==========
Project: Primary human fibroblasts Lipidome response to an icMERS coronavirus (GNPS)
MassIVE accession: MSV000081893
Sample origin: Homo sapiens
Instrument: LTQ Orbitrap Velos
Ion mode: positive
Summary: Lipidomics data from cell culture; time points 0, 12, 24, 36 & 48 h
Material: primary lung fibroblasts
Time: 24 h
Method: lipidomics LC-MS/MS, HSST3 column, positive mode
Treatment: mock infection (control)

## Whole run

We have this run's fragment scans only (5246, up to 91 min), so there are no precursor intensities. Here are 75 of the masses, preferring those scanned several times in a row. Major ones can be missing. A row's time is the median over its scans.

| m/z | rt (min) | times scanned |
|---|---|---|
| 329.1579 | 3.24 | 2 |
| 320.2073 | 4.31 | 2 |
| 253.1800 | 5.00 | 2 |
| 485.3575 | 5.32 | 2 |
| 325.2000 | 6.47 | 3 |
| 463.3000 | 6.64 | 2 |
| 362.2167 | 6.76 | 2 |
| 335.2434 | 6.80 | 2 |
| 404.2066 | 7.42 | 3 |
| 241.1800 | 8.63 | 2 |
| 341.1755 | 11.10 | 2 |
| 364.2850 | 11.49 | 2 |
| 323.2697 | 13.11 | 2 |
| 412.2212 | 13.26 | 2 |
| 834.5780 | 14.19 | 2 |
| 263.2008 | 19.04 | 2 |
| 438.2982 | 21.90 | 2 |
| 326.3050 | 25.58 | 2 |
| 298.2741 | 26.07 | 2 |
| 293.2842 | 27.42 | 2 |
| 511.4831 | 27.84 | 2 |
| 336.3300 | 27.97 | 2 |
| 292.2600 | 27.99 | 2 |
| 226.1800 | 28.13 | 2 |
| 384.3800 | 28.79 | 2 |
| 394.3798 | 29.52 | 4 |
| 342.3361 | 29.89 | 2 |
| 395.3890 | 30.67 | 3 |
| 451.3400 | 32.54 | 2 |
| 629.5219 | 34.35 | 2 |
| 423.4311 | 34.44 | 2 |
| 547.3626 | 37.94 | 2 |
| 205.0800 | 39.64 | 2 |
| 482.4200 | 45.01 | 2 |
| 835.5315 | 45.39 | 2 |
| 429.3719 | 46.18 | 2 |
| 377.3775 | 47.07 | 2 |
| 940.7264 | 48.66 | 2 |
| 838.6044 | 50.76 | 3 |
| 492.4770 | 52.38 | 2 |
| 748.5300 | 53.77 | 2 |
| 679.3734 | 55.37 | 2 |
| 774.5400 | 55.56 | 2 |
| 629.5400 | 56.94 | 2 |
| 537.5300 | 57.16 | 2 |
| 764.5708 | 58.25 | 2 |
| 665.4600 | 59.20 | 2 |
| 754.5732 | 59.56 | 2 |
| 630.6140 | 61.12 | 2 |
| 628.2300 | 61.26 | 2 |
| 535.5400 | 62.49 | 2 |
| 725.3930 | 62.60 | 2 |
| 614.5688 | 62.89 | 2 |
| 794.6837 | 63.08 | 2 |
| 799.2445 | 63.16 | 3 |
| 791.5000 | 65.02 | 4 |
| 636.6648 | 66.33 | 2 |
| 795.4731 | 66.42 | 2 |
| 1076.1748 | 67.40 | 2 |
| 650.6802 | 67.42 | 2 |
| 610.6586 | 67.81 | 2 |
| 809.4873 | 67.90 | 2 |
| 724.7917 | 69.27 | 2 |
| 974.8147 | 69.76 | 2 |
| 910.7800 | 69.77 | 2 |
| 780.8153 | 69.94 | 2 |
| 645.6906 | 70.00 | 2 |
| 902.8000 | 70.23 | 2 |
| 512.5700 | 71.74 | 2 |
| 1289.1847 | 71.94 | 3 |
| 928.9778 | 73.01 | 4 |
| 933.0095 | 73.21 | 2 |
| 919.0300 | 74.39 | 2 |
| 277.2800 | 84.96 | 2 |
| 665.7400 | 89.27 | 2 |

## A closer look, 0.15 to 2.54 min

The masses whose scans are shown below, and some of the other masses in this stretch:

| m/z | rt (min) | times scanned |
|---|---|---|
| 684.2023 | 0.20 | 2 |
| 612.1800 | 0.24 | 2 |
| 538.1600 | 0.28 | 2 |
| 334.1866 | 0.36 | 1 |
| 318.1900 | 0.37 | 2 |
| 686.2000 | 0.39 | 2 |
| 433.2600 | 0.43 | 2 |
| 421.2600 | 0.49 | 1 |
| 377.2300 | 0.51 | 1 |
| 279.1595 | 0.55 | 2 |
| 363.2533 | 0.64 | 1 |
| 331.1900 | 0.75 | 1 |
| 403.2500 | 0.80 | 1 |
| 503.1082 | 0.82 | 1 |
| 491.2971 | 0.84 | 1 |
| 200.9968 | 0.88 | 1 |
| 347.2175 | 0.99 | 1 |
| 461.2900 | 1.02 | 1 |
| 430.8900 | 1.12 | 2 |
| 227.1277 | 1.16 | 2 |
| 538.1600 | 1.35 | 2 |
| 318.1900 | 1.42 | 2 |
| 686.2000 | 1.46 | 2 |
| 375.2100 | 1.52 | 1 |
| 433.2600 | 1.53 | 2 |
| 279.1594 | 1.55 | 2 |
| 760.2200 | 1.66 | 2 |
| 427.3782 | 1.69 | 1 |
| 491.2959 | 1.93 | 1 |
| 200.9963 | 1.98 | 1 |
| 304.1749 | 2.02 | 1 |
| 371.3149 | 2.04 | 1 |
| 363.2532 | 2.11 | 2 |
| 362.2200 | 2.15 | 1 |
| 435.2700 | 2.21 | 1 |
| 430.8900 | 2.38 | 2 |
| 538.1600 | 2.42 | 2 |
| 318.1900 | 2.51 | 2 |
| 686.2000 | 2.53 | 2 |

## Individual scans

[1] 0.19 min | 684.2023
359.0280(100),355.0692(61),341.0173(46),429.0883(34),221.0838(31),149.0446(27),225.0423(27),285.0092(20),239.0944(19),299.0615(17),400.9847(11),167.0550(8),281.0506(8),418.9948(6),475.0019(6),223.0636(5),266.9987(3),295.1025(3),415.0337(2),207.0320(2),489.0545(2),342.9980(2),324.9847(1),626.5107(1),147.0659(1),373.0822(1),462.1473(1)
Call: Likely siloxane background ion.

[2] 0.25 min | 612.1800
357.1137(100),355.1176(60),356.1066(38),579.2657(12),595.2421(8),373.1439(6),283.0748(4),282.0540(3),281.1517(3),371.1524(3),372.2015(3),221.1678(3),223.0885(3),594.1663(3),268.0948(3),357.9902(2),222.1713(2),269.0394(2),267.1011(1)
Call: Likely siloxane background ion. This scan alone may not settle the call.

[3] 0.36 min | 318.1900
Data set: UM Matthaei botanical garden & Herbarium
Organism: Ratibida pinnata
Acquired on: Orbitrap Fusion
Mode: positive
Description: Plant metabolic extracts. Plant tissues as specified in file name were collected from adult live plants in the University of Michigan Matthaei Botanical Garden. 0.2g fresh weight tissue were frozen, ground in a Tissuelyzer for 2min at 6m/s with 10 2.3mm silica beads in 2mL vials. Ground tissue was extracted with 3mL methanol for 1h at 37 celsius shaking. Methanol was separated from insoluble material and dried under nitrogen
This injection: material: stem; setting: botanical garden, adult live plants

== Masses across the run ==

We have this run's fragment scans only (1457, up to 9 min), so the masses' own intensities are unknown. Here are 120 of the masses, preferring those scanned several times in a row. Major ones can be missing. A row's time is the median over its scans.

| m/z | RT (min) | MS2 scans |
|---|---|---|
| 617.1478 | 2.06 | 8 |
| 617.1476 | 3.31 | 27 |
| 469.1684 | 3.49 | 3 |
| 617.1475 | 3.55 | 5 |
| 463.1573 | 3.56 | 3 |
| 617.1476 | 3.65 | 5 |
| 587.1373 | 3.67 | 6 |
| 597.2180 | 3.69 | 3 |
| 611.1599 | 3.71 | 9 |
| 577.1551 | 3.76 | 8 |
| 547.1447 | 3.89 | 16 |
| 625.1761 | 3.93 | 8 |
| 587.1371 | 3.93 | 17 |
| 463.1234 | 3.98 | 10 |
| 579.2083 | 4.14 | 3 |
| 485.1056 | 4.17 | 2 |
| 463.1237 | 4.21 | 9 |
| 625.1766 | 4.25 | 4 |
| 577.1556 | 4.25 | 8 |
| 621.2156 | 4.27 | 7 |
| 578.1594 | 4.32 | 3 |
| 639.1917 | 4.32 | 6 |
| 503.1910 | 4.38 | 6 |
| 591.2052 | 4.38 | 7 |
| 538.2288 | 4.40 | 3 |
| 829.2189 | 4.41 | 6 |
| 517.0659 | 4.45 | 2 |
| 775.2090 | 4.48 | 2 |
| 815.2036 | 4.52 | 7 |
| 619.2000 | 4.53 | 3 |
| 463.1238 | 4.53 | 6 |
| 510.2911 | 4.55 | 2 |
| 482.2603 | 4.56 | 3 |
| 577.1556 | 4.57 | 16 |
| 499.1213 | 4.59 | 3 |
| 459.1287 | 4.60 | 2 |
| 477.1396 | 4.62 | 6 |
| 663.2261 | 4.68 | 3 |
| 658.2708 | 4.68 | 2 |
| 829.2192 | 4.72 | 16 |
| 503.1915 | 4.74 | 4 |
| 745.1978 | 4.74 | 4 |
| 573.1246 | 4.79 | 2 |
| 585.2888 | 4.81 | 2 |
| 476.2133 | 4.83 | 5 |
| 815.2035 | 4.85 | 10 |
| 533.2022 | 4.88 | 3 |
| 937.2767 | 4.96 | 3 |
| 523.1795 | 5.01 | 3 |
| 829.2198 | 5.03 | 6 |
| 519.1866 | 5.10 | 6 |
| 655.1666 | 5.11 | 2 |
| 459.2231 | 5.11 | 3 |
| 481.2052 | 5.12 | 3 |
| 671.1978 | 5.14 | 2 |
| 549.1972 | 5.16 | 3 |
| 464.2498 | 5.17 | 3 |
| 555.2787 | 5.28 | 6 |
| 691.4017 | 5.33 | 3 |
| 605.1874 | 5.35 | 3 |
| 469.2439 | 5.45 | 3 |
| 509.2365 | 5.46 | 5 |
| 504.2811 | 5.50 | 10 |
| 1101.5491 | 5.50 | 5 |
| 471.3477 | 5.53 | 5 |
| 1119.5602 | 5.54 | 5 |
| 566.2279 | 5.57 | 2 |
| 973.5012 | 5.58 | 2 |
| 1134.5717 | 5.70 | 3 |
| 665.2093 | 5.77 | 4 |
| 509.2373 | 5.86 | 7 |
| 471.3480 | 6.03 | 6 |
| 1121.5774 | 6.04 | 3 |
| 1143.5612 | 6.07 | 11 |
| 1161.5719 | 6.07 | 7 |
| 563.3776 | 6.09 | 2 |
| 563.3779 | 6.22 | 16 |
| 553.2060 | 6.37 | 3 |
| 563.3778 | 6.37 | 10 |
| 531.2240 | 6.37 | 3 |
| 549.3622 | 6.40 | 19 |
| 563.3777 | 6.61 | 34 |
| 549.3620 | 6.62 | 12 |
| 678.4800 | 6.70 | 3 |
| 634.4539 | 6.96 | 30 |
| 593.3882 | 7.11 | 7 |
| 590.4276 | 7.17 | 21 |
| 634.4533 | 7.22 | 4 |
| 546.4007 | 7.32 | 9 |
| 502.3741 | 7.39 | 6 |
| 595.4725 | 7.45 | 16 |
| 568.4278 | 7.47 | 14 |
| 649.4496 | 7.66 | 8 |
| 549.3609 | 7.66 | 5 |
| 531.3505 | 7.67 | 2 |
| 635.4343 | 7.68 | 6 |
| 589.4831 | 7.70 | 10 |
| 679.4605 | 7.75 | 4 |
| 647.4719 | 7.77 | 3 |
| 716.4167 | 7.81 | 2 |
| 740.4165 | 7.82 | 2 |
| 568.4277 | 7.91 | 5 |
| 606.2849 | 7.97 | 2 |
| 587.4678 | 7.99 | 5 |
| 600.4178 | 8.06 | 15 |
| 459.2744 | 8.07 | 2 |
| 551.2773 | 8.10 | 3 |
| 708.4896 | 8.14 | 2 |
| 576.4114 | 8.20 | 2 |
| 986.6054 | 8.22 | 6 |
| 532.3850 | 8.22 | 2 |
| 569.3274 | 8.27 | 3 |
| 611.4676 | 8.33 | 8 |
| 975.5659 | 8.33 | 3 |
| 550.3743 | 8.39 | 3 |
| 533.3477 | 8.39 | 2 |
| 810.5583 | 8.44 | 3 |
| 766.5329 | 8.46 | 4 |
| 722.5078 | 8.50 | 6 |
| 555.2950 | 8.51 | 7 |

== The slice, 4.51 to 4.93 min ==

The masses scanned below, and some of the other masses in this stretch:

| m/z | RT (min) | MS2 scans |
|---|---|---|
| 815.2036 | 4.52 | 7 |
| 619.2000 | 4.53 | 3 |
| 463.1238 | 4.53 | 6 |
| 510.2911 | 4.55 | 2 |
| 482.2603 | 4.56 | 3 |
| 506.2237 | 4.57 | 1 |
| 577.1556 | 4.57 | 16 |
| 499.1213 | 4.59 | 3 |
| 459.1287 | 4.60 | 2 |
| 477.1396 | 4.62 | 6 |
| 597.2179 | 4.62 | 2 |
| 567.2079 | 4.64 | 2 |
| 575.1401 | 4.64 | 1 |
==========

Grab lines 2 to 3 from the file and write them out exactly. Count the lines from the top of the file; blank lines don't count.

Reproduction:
MassIVE accession: MSV000081893
Sample origin: Homo sapiens